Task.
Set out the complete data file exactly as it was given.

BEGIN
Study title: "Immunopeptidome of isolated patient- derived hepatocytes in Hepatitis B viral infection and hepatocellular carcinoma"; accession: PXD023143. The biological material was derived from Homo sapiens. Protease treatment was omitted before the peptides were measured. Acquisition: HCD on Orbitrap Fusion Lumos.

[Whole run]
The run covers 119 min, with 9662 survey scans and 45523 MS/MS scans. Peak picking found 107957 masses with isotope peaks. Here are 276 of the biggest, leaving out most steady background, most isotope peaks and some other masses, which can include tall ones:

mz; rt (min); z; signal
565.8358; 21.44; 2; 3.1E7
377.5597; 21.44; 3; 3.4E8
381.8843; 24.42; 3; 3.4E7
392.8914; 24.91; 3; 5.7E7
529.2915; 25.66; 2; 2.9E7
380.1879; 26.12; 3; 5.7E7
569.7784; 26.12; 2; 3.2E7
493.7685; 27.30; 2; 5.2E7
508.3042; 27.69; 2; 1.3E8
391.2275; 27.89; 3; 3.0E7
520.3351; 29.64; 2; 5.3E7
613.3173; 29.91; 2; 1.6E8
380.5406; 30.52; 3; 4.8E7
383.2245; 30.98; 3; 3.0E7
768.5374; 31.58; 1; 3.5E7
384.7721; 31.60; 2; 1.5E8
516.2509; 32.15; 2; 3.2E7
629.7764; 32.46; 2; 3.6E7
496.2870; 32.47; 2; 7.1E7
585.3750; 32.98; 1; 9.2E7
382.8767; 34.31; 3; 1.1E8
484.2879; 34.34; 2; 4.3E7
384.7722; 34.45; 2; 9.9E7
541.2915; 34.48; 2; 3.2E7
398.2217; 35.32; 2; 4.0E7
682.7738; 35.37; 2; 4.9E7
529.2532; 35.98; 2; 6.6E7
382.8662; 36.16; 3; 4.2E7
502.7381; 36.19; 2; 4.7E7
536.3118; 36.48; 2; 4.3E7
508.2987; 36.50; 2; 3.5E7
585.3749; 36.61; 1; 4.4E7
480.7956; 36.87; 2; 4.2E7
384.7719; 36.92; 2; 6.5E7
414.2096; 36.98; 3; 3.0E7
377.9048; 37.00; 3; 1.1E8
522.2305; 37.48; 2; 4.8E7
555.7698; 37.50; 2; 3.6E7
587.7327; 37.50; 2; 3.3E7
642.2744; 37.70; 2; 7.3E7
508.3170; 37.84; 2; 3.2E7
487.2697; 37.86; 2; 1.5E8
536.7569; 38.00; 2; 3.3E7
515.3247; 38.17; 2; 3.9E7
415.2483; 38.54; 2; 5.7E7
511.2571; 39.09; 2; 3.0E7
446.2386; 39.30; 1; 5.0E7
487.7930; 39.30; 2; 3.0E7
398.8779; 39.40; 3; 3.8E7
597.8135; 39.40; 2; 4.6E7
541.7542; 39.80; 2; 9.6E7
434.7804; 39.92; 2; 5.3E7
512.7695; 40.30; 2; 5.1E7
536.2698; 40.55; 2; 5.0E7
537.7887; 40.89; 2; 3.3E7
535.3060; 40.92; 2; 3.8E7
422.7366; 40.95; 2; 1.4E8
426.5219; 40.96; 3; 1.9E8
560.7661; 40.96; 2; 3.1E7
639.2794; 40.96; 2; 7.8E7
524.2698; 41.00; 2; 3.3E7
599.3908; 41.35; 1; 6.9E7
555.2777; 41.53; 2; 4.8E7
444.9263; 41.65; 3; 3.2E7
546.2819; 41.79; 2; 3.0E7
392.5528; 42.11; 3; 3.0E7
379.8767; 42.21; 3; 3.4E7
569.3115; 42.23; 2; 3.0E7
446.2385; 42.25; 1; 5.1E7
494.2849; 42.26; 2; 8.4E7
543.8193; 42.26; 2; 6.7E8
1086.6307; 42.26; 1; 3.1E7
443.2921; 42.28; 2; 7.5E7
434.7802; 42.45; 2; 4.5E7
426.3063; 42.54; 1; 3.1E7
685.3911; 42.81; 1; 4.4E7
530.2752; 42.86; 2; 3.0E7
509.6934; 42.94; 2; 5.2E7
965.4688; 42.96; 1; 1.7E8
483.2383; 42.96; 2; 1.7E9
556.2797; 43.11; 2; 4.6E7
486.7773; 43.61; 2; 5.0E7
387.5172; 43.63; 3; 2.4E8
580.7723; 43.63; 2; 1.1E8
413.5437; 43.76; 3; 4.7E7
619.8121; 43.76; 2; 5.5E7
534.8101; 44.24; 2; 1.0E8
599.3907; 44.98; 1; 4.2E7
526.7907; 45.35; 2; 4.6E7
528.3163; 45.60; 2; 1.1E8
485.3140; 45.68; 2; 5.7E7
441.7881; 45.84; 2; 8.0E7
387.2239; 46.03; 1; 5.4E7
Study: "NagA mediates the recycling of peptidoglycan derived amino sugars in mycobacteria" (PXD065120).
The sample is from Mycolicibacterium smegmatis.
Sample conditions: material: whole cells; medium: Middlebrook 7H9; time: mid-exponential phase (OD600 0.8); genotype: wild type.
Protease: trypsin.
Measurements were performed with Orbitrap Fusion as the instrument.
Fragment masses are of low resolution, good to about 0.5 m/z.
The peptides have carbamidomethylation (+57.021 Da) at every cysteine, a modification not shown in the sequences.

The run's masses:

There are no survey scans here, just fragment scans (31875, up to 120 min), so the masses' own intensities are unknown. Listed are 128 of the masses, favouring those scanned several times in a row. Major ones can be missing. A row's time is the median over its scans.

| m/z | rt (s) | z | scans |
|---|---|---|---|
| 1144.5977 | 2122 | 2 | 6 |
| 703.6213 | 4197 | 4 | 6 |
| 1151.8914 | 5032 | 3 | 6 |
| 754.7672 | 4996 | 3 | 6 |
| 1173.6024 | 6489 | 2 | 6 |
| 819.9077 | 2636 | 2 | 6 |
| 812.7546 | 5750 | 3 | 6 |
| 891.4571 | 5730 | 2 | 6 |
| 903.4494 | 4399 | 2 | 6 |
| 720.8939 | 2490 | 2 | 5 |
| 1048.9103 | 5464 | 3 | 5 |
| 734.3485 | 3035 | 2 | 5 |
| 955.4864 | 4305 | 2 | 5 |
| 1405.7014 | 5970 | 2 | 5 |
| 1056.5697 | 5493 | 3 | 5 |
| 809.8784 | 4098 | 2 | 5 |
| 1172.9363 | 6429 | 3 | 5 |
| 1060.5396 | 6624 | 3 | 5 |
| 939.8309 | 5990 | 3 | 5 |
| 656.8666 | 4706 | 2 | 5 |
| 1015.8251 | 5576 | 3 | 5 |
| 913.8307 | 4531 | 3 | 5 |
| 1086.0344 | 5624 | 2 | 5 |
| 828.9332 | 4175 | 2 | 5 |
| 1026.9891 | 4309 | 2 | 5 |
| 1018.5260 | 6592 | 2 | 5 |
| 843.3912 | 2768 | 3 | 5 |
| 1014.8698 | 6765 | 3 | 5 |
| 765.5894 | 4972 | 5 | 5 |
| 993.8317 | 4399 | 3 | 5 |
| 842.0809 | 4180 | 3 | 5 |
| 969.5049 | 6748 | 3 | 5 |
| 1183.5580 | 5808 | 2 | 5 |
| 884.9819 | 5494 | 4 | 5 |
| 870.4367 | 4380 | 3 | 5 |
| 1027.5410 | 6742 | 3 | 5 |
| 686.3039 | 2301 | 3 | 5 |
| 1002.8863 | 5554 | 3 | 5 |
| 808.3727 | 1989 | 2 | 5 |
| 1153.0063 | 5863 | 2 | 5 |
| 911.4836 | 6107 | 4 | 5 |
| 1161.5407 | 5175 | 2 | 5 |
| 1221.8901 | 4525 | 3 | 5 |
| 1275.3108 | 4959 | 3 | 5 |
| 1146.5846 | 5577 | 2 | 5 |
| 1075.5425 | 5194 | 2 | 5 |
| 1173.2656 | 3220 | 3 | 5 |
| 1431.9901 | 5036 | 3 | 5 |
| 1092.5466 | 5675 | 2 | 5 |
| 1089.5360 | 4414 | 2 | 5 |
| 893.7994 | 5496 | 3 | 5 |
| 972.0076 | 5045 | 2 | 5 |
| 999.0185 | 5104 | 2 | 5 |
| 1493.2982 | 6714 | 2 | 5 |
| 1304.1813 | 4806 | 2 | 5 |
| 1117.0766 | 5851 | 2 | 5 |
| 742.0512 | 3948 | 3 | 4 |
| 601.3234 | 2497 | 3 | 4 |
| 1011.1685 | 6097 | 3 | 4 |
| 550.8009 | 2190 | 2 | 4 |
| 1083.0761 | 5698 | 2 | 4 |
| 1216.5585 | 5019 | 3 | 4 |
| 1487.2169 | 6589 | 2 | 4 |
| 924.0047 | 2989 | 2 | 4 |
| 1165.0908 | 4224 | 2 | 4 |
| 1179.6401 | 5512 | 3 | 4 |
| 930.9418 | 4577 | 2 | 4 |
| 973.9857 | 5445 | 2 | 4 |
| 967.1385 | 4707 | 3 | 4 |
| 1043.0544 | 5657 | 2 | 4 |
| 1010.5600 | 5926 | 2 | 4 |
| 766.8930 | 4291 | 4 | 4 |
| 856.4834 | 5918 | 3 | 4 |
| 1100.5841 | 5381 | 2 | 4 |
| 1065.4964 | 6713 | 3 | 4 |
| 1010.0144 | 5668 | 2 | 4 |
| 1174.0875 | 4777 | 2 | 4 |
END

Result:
Study title: "Immunopeptidome of isolated patient- derived hepatocytes in Hepatitis B viral infection and hepatocellular carcinoma"; accession: PXD023143. The biological material was derived from Homo sapiens. Protease treatment was omitted before the peptides were measured. Acquisition: HCD on Orbitrap Fusion Lumos.

[Whole run]
The run covers 119 min, with 9662 survey scans and 45523 MS/MS scans. Peak picking found 107957 masses with isotope peaks. Here are 276 of the biggest, leaving out most steady background, most isotope peaks and some other masses, which can include tall ones:

mz; rt (min); z; signal
565.8358; 21.44; 2; 3.1E7
377.5597; 21.44; 3; 3.4E8
381.8843; 24.42; 3; 3.4E7
392.8914; 24.91; 3; 5.7E7
529.2915; 25.66; 2; 2.9E7
380.1879; 26.12; 3; 5.7E7
569.7784; 26.12; 2; 3.2E7
493.7685; 27.30; 2; 5.2E7
508.3042; 27.69; 2; 1.3E8
391.2275; 27.89; 3; 3.0E7
520.3351; 29.64; 2; 5.3E7
613.3173; 29.91; 2; 1.6E8
380.5406; 30.52; 3; 4.8E7
383.2245; 30.98; 3; 3.0E7
768.5374; 31.58; 1; 3.5E7
384.7721; 31.60; 2; 1.5E8
516.2509; 32.15; 2; 3.2E7
629.7764; 32.46; 2; 3.6E7
496.2870; 32.47; 2; 7.1E7
585.3750; 32.98; 1; 9.2E7
382.8767; 34.31; 3; 1.1E8
484.2879; 34.34; 2; 4.3E7
384.7722; 34.45; 2; 9.9E7
541.2915; 34.48; 2; 3.2E7
398.2217; 35.32; 2; 4.0E7
682.7738; 35.37; 2; 4.9E7
529.2532; 35.98; 2; 6.6E7
382.8662; 36.16; 3; 4.2E7
502.7381; 36.19; 2; 4.7E7
536.3118; 36.48; 2; 4.3E7
508.2987; 36.50; 2; 3.5E7
585.3749; 36.61; 1; 4.4E7
480.7956; 36.87; 2; 4.2E7
384.7719; 36.92; 2; 6.5E7
414.2096; 36.98; 3; 3.0E7
377.9048; 37.00; 3; 1.1E8
522.2305; 37.48; 2; 4.8E7
555.7698; 37.50; 2; 3.6E7
587.7327; 37.50; 2; 3.3E7
642.2744; 37.70; 2; 7.3E7
508.3170; 37.84; 2; 3.2E7
487.2697; 37.86; 2; 1.5E8
536.7569; 38.00; 2; 3.3E7
515.3247; 38.17; 2; 3.9E7
415.2483; 38.54; 2; 5.7E7
511.2571; 39.09; 2; 3.0E7
446.2386; 39.30; 1; 5.0E7
487.7930; 39.30; 2; 3.0E7
398.8779; 39.40; 3; 3.8E7
597.8135; 39.40; 2; 4.6E7
541.7542; 39.80; 2; 9.6E7
434.7804; 39.92; 2; 5.3E7
512.7695; 40.30; 2; 5.1E7
536.2698; 40.55; 2; 5.0E7
537.7887; 40.89; 2; 3.3E7
535.3060; 40.92; 2; 3.8E7
422.7366; 40.95; 2; 1.4E8
426.5219; 40.96; 3; 1.9E8
560.7661; 40.96; 2; 3.1E7
639.2794; 40.96; 2; 7.8E7
524.2698; 41.00; 2; 3.3E7
599.3908; 41.35; 1; 6.9E7
555.2777; 41.53; 2; 4.8E7
444.9263; 41.65; 3; 3.2E7
546.2819; 41.79; 2; 3.0E7
392.5528; 42.11; 3; 3.0E7
379.8767; 42.21; 3; 3.4E7
569.3115; 42.23; 2; 3.0E7
446.2385; 42.25; 1; 5.1E7
494.2849; 42.26; 2; 8.4E7
543.8193; 42.26; 2; 6.7E8
1086.6307; 42.26; 1; 3.1E7
443.2921; 42.28; 2; 7.5E7
434.7802; 42.45; 2; 4.5E7
426.3063; 42.54; 1; 3.1E7
685.3911; 42.81; 1; 4.4E7
530.2752; 42.86; 2; 3.0E7
509.6934; 42.94; 2; 5.2E7
965.4688; 42.96; 1; 1.7E8
483.2383; 42.96; 2; 1.7E9
556.2797; 43.11; 2; 4.6E7
486.7773; 43.61; 2; 5.0E7
387.5172; 43.63; 3; 2.4E8
580.7723; 43.63; 2; 1.1E8
413.5437; 43.76; 3; 4.7E7
619.8121; 43.76; 2; 5.5E7
534.8101; 44.24; 2; 1.0E8
599.3907; 44.98; 1; 4.2E7
526.7907; 45.35; 2; 4.6E7
528.3163; 45.60; 2; 1.1E8
485.3140; 45.68; 2; 5.7E7
441.7881; 45.84; 2; 8.0E7
387.2239; 46.03; 1; 5.4E7
Study: "NagA mediates the recycling of peptidoglycan derived amino sugars in mycobacteria" (PXD065120).
The sample is from Mycolicibacterium smegmatis.
Sample conditions: material: whole cells; medium: Middlebrook 7H9; time: mid-exponential phase (OD600 0.8); genotype: wild type.
Protease: trypsin.
Measurements were performed with Orbitrap Fusion as the instrument.
Fragment masses are of low resolution, good to about 0.5 m/z.
The peptides have carbamidomethylation (+57.021 Da) at every cysteine, a modification not shown in the sequences.

The run's masses:

There are no survey scans here, just fragment scans (31875, up to 120 min), so the masses' own intensities are unknown. Listed are 128 of the masses, favouring those scanned several times in a row. Major ones can be missing. A row's time is the median over its scans.

| m/z | rt (s) | z | scans |
|---|---|---|---|
| 1144.5977 | 2122 | 2 | 6 |
| 703.6213 | 4197 | 4 | 6 |
| 1151.8914 | 5032 | 3 | 6 |
| 754.7672 | 4996 | 3 | 6 |
| 1173.6024 | 6489 | 2 | 6 |
| 819.9077 | 2636 | 2 | 6 |
| 812.7546 | 5750 | 3 | 6 |
| 891.4571 | 5730 | 2 | 6 |
| 903.4494 | 4399 | 2 | 6 |
| 720.8939 | 2490 | 2 | 5 |
| 1048.9103 | 5464 | 3 | 5 |
| 734.3485 | 3035 | 2 | 5 |
| 955.4864 | 4305 | 2 | 5 |
| 1405.7014 | 5970 | 2 | 5 |
| 1056.5697 | 5493 | 3 | 5 |
| 809.8784 | 4098 | 2 | 5 |
| 1172.9363 | 6429 | 3 | 5 |
| 1060.5396 | 6624 | 3 | 5 |
| 939.8309 | 5990 | 3 | 5 |
| 656.8666 | 4706 | 2 | 5 |
| 1015.8251 | 5576 | 3 | 5 |
| 913.8307 | 4531 | 3 | 5 |
| 1086.0344 | 5624 | 2 | 5 |
| 828.9332 | 4175 | 2 | 5 |
| 1026.9891 | 4309 | 2 | 5 |
| 1018.5260 | 6592 | 2 | 5 |
| 843.3912 | 2768 | 3 | 5 |
| 1014.8698 | 6765 | 3 | 5 |
| 765.5894 | 4972 | 5 | 5 |
| 993.8317 | 4399 | 3 | 5 |
| 842.0809 | 4180 | 3 | 5 |
| 969.5049 | 6748 | 3 | 5 |
| 1183.5580 | 5808 | 2 | 5 |
| 884.9819 | 5494 | 4 | 5 |
| 870.4367 | 4380 | 3 | 5 |
| 1027.5410 | 6742 | 3 | 5 |
| 686.3039 | 2301 | 3 | 5 |
| 1002.8863 | 5554 | 3 | 5 |
| 808.3727 | 1989 | 2 | 5 |
| 1153.0063 | 5863 | 2 | 5 |
| 911.4836 | 6107 | 4 | 5 |
| 1161.5407 | 5175 | 2 | 5 |
| 1221.8901 | 4525 | 3 | 5 |
| 1275.3108 | 4959 | 3 | 5 |
| 1146.5846 | 5577 | 2 | 5 |
| 1075.5425 | 5194 | 2 | 5 |
| 1173.2656 | 3220 | 3 | 5 |
| 1431.9901 | 5036 | 3 | 5 |
| 1092.5466 | 5675 | 2 | 5 |
| 1089.5360 | 4414 | 2 | 5 |
| 893.7994 | 5496 | 3 | 5 |
| 972.0076 | 5045 | 2 | 5 |
| 999.0185 | 5104 | 2 | 5 |
| 1493.2982 | 6714 | 2 | 5 |
| 1304.1813 | 4806 | 2 | 5 |
| 1117.0766 | 5851 | 2 | 5 |
| 742.0512 | 3948 | 3 | 4 |
| 601.3234 | 2497 | 3 | 4 |
| 1011.1685 | 6097 | 3 | 4 |
| 550.8009 | 2190 | 2 | 4 |
| 1083.0761 | 5698 | 2 | 4 |
| 1216.5585 | 5019 | 3 | 4 |
| 1487.2169 | 6589 | 2 | 4 |
| 924.0047 | 2989 | 2 | 4 |
| 1165.0908 | 4224 | 2 | 4 |
| 1179.6401 | 5512 | 3 | 4 |
| 930.9418 | 4577 | 2 | 4 |
| 973.9857 | 5445 | 2 | 4 |
| 967.1385 | 4707 | 3 | 4 |
| 1043.0544 | 5657 | 2 | 4 |
| 1010.5600 | 5926 | 2 | 4 |
| 766.8930 | 4291 | 4 | 4 |
| 856.4834 | 5918 | 3 | 4 |
| 1100.5841 | 5381 | 2 | 4 |
| 1065.4964 | 6713 | 3 | 4 |
| 1010.0144 | 5668 | 2 | 4 |
| 1174.0875 | 4777 | 2 | 4 |